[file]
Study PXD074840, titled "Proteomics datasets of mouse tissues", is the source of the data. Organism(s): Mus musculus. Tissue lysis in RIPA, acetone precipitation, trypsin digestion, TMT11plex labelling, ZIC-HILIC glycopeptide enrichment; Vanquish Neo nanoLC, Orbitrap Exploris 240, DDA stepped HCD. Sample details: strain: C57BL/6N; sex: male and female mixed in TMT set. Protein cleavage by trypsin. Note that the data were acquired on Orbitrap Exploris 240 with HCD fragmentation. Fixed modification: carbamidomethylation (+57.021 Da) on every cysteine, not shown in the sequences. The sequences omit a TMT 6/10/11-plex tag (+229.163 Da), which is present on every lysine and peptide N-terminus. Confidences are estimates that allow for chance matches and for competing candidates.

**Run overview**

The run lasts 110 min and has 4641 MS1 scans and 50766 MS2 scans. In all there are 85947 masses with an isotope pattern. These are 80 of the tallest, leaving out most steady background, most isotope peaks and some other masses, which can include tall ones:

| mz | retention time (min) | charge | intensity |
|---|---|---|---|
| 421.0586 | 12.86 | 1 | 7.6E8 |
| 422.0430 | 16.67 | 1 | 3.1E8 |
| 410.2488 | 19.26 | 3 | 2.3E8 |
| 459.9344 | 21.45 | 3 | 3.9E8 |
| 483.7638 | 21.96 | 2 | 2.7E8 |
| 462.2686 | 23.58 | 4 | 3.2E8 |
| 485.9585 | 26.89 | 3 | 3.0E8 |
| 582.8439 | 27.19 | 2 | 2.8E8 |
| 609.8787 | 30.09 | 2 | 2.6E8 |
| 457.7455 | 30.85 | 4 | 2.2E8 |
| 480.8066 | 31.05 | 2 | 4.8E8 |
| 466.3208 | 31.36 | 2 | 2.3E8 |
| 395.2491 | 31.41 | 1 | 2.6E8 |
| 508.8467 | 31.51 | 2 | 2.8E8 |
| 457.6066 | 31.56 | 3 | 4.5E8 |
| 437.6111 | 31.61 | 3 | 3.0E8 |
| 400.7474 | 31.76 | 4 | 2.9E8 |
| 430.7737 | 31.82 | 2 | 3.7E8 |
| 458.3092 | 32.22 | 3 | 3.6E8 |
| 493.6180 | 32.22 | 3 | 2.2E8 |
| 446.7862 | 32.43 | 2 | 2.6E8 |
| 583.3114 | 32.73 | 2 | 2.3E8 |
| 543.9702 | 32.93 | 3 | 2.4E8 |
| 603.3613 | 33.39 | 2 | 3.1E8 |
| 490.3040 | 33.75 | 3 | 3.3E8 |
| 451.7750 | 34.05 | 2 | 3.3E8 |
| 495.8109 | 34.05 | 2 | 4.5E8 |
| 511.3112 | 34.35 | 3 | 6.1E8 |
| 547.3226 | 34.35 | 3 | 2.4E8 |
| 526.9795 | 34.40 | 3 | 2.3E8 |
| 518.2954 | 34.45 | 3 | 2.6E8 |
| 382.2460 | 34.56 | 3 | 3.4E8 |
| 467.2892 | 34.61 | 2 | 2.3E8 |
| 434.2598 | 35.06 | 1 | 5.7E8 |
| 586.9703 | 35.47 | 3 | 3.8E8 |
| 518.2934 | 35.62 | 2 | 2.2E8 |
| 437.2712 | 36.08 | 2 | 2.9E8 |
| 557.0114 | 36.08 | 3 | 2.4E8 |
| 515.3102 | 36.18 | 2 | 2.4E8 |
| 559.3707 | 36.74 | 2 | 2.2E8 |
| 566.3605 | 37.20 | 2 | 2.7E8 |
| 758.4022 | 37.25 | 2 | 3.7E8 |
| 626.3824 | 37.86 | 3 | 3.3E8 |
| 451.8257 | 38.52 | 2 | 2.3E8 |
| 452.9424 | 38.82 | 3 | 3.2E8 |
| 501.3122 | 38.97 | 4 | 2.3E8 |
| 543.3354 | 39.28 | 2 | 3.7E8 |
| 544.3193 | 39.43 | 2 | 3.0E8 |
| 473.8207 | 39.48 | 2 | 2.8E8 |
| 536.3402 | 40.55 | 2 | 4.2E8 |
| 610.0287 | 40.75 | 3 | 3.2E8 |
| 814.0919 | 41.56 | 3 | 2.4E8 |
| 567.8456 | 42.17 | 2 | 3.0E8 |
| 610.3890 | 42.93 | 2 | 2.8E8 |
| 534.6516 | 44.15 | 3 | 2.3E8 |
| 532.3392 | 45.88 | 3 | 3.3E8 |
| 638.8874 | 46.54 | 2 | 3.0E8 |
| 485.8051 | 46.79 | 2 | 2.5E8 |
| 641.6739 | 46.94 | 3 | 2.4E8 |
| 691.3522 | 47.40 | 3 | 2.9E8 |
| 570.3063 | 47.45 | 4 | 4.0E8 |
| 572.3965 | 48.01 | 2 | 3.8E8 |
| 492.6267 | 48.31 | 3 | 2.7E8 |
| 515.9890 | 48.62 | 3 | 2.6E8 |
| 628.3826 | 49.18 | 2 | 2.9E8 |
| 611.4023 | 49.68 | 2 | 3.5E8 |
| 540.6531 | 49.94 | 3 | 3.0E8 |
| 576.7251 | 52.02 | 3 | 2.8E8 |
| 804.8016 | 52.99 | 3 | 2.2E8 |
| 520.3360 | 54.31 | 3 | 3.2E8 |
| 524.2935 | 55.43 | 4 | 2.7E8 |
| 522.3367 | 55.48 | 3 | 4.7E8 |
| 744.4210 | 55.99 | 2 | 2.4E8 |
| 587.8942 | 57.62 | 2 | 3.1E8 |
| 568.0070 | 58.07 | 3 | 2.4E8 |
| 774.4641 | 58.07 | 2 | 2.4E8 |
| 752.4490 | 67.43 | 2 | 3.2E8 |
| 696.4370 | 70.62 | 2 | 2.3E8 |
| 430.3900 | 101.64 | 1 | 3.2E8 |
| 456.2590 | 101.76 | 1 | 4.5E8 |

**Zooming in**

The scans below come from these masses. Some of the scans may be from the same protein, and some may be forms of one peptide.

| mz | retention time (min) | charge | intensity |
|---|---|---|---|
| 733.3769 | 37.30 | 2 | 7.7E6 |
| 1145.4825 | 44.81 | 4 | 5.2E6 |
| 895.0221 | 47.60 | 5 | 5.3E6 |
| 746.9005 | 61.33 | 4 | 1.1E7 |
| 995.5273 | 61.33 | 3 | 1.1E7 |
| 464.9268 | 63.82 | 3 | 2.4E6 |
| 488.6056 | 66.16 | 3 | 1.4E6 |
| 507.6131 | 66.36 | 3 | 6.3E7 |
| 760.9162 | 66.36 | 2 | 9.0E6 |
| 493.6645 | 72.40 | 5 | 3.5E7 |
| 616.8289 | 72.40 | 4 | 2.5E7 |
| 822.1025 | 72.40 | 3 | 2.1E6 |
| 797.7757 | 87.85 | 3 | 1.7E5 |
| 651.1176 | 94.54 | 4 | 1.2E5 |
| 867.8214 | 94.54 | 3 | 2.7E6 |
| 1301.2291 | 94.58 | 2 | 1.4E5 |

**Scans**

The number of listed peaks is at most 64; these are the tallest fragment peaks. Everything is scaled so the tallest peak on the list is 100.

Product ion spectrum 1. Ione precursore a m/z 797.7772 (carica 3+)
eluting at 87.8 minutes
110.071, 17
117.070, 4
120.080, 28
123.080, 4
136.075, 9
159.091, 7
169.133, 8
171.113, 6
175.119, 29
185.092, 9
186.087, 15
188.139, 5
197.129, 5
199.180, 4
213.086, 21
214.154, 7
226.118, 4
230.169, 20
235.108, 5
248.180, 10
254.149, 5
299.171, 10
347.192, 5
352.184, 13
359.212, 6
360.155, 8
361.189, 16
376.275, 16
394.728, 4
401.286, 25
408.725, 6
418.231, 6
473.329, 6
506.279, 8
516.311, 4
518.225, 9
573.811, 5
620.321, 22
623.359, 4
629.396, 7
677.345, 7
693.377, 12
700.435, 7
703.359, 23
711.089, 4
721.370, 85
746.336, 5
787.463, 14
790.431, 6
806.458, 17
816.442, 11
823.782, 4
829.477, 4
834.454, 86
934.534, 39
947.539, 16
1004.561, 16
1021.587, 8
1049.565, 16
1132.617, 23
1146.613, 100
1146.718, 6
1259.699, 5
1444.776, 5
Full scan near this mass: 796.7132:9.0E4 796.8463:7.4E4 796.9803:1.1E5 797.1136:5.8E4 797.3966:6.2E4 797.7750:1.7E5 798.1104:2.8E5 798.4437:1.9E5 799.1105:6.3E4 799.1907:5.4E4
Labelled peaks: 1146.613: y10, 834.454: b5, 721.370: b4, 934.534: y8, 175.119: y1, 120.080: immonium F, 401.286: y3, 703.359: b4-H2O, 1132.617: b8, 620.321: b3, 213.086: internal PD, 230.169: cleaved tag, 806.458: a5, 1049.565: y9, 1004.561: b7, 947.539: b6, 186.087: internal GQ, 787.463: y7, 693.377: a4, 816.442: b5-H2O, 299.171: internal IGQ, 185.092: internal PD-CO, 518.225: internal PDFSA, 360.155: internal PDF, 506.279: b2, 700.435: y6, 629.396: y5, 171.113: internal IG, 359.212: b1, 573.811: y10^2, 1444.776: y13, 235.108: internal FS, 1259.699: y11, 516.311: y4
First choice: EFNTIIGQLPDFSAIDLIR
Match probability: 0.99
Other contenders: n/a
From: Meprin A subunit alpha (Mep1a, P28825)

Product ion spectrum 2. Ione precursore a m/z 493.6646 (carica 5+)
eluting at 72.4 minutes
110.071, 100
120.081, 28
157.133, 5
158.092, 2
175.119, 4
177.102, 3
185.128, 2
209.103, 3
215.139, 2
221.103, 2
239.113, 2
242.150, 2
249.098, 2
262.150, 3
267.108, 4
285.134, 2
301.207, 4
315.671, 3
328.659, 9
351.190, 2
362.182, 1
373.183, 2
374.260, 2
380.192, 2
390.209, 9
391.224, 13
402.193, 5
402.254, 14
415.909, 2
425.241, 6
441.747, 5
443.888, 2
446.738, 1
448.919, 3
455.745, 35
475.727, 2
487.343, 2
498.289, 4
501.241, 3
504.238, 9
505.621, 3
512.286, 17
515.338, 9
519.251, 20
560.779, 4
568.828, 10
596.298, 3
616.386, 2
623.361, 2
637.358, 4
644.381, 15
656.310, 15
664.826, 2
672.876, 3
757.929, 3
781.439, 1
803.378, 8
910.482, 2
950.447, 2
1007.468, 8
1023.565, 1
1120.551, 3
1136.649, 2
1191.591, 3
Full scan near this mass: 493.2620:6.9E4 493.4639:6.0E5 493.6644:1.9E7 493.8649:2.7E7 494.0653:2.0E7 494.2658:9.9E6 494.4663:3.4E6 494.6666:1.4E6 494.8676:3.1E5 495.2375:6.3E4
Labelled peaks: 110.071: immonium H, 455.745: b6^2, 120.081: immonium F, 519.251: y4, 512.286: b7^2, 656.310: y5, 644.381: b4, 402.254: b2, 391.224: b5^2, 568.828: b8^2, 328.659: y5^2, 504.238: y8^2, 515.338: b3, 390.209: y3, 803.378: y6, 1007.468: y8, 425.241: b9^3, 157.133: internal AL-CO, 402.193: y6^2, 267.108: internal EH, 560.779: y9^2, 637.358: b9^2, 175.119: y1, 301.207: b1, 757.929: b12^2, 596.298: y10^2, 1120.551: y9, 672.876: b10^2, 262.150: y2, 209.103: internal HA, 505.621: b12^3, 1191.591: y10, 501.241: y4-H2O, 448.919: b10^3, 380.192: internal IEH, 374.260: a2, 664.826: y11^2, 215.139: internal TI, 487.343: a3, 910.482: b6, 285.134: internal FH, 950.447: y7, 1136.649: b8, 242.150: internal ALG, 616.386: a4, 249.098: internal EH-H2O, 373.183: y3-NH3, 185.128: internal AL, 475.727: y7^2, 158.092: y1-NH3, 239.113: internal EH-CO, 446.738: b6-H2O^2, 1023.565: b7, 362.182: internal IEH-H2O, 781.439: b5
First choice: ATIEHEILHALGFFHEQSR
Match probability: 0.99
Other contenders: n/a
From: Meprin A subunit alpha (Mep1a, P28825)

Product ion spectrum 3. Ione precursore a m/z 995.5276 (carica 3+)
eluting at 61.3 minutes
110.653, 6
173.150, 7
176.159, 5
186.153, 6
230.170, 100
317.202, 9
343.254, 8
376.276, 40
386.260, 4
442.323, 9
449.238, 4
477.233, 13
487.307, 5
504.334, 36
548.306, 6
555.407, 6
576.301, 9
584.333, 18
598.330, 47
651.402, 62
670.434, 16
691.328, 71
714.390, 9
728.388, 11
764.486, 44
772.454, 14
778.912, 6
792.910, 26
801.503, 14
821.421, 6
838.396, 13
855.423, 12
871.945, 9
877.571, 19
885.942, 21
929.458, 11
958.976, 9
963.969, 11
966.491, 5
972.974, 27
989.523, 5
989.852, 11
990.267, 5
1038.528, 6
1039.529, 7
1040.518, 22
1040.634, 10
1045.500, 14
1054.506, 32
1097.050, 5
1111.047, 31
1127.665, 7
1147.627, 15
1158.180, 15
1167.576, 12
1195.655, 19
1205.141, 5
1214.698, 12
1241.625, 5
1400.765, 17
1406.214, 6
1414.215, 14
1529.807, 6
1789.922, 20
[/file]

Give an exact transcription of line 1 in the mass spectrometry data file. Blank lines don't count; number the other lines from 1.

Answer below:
Study PXD074840, titled "Proteomics datasets of mouse tissues", is the source of the data. Organism(s): Mus musculus. Tissue lysis in RIPA, acetone precipitation, trypsin digestion, TMT11plex labelling, ZIC-HILIC glycopeptide enrichment; Vanquish Neo nanoLC, Orbitrap Exploris 240, DDA stepped HCD. Sample details: strain: C57BL/6N; sex: male and female mixed in TMT set. Protein cleavage by trypsin. Note that the data were acquired on Orbitrap Exploris 240 with HCD fragmentation. Fixed modification: carbamidomethylation (+57.021 Da) on every cysteine, not shown in the sequences. The sequences omit a TMT 6/10/11-plex tag (+229.163 Da), which is present on every lysine and peptide N-terminus. Confidences are estimates that allow for chance matches and for competing candidates.